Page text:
For a British break with a twist, stay in a historic house

HAVE you ever slept in a Tudor folly? I have, and very enjoyable it is too. Thanks to the Landmark Trust, the building conservation scheme that uses proceeds from guests to renovate and maintain old buildings, I stayed in one near Ipswich this summer. Organisations like the Landmark Trust and the National Trust, which also rents out its properties to holidaymakers, would tell you that no hotel can ever match the personality, charm and sheer fascination of staying in a restored historical jewel.

The UK is blessed with architectural riches from the old to the ancient and they make exquisite places to stay – what could beat waking up in Hampton Court Palace, for example, as the National Trust enables you to do? Or a Yorkshire chateau, wind-blasted house in Cornwall, or a castle in Northumberland as the Landmark Trust allows? The properties are not kitted out luxuriously, but they are neat, clean and comfortable – the buildings themselves are the star of the stay. When you’ve got turrets, extensive landscaped gardens, gargoyles or stained glass windows, the frills that are the hallmark of luxury hotels are less important. It is self-catering accommodation, and mostly there are very richly provisioned kitchens that make cooking a joy.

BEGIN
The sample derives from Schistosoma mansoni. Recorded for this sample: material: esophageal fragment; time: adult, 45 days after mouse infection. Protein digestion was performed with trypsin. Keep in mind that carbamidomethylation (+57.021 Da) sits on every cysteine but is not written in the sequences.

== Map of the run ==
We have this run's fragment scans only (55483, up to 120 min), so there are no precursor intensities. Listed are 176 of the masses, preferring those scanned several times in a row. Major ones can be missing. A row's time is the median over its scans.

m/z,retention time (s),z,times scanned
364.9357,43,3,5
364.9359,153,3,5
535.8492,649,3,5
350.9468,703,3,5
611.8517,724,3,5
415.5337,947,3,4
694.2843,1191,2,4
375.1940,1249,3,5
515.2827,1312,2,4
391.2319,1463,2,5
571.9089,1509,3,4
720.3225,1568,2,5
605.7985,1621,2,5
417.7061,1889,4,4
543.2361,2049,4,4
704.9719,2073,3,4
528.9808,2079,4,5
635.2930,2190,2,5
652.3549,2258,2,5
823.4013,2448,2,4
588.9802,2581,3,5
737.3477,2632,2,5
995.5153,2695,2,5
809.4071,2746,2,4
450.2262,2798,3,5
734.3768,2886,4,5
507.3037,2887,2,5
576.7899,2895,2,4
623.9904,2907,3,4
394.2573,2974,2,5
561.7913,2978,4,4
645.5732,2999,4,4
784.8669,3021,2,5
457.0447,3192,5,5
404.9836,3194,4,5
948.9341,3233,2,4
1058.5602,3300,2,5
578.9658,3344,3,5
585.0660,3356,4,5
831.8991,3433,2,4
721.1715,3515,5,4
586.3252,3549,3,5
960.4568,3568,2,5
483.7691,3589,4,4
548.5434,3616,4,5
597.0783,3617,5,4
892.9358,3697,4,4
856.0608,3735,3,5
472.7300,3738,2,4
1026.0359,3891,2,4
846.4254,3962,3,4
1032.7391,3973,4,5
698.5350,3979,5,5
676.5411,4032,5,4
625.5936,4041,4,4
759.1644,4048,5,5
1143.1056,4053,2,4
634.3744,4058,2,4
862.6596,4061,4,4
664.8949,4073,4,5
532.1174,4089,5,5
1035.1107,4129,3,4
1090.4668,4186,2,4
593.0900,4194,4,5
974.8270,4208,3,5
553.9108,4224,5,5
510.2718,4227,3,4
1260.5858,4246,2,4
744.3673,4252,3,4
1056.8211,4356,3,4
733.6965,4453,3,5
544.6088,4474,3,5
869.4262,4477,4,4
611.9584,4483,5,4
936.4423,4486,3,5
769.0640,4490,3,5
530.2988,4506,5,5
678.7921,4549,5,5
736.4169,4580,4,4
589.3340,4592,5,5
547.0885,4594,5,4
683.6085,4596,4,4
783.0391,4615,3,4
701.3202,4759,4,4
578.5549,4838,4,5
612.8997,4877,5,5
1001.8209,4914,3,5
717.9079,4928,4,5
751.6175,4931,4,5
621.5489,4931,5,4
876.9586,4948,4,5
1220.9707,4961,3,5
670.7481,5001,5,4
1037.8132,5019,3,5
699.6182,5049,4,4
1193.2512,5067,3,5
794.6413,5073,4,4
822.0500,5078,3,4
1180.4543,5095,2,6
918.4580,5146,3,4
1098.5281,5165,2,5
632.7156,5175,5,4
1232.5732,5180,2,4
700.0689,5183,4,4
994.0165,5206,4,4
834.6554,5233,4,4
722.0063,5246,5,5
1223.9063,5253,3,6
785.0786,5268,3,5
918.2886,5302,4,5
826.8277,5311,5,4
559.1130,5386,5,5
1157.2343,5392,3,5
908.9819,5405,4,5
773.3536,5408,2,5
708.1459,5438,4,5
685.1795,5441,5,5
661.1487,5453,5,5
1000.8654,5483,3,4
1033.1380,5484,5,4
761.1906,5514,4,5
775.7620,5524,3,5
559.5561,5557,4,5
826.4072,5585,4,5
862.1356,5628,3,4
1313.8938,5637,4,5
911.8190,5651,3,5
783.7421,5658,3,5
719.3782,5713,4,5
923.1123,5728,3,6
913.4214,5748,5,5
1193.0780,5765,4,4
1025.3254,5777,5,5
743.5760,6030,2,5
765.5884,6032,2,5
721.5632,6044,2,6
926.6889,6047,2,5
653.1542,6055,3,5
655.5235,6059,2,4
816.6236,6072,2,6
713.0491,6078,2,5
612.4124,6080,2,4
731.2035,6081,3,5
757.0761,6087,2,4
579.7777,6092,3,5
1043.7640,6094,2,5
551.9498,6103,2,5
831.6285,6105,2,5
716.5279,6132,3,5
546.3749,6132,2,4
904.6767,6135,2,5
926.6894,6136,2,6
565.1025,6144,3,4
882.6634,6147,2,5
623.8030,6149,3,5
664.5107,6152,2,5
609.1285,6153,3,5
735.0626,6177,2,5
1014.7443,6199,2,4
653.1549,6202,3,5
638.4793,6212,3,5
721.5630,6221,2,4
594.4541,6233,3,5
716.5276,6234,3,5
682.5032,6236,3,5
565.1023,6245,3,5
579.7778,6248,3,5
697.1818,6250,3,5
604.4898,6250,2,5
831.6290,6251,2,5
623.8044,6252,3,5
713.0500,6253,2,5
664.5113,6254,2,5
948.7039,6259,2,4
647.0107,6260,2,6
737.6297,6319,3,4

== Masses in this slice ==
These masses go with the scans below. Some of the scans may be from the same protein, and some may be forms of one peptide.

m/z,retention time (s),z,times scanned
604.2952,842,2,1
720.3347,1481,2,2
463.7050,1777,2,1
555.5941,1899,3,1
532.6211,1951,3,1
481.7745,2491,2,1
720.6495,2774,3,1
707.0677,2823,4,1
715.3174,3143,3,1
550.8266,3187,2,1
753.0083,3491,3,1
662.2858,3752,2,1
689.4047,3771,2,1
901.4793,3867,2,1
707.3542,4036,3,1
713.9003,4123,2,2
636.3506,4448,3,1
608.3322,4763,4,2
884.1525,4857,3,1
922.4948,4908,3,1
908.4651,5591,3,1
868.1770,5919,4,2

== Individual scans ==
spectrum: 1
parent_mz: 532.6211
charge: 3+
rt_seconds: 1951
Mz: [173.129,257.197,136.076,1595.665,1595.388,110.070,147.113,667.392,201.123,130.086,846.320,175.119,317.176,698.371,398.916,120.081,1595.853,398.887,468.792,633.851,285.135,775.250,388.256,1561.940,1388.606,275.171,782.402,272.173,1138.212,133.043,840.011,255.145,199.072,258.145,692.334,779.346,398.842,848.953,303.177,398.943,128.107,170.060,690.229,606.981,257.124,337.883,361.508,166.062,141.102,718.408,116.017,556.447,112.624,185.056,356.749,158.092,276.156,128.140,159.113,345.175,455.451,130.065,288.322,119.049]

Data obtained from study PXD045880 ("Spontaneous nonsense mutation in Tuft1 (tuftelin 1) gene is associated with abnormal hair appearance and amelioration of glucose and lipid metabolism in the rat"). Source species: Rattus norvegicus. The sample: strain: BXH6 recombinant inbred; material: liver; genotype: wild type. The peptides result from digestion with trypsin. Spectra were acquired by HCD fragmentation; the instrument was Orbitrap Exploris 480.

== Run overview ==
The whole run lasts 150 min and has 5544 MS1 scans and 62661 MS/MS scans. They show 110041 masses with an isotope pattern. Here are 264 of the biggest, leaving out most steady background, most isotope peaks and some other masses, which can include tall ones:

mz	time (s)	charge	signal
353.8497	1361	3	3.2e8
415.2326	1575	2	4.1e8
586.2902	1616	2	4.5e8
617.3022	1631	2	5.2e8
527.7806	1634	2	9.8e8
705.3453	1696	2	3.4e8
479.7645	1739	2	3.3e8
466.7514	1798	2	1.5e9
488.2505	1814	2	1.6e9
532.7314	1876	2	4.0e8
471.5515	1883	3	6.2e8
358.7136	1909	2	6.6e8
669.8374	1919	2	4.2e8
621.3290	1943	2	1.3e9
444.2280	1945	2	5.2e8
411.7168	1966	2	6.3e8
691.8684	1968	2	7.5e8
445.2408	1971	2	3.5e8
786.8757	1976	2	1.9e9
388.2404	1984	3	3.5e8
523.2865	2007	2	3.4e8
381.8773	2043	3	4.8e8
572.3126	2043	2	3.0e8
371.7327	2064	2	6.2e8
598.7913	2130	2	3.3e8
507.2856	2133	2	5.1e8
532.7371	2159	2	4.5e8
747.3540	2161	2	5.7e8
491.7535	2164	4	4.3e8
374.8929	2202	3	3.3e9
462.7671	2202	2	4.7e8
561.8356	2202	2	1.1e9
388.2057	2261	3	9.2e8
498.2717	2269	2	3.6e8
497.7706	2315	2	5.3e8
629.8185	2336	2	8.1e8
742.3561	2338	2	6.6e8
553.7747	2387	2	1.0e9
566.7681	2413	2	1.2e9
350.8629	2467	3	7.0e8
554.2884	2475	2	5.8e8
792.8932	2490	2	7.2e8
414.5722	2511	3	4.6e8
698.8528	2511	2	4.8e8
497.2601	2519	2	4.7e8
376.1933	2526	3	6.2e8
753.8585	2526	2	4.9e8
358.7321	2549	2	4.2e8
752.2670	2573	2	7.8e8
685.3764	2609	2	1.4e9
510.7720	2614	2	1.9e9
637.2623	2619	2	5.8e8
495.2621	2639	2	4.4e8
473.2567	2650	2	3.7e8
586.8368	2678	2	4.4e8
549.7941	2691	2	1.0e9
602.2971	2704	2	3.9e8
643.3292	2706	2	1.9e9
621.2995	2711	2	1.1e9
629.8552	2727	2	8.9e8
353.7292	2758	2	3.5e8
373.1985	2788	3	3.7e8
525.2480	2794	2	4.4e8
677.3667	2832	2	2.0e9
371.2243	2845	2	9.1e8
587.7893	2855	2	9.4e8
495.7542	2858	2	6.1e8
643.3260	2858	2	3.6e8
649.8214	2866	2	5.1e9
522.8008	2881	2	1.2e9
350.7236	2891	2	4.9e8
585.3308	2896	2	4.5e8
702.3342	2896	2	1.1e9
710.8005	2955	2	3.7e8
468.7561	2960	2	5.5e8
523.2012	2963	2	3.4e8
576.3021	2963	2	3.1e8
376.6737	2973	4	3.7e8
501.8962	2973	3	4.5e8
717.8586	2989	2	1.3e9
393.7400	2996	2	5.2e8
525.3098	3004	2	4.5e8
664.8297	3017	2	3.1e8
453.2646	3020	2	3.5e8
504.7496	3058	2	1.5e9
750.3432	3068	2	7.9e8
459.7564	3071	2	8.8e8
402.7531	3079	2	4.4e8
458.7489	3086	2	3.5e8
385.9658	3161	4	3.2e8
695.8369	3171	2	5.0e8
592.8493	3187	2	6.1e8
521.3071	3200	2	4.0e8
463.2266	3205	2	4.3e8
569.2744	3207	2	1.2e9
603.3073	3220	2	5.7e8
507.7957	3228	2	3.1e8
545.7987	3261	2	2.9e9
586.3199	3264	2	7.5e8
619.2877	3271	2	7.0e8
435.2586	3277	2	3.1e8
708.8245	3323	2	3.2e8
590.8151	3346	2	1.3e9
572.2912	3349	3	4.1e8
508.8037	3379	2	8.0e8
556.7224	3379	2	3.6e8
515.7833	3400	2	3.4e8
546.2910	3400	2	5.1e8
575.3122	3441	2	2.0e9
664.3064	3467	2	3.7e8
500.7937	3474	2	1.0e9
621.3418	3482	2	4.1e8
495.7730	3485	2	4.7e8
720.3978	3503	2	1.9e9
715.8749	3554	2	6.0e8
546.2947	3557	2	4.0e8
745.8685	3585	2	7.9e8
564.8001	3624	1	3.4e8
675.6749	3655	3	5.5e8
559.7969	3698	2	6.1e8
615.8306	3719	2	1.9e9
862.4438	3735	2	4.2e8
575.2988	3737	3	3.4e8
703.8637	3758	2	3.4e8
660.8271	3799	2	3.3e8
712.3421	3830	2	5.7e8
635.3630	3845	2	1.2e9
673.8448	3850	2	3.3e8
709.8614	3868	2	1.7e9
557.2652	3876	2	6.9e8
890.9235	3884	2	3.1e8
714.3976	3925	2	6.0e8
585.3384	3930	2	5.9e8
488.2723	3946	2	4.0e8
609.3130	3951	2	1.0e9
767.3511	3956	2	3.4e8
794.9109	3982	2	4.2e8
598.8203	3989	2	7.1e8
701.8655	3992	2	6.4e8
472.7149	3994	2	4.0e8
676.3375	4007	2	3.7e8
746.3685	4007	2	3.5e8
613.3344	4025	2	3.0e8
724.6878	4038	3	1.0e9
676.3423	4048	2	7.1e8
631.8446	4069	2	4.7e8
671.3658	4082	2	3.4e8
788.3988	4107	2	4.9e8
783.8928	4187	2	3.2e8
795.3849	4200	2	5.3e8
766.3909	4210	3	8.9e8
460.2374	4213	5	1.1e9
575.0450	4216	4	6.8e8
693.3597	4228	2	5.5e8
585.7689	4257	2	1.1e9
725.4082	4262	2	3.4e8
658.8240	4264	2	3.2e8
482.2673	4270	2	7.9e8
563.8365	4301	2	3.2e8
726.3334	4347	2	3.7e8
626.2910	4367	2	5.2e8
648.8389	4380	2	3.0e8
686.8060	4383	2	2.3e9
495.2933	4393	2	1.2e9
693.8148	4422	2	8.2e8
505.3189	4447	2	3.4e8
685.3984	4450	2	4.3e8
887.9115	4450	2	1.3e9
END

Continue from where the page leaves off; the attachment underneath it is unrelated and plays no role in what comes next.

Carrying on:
It’s a great excuse to toddle along to whatever local farmer’s market is nearby and try the delights of the area. And there’s bound to be a great pub in the area.

There are other ways to arrange a far-fetched place to stay – Rural Retreats is one private company that specialises in quirky holiday cottages. It is particularly proud of its lighthouses, though it also has a good range of farmhouses and other types of cottages that make it perfect for a trip with another family – the residences sleep from two to twenty-four, although whether that would count as a holiday is another question.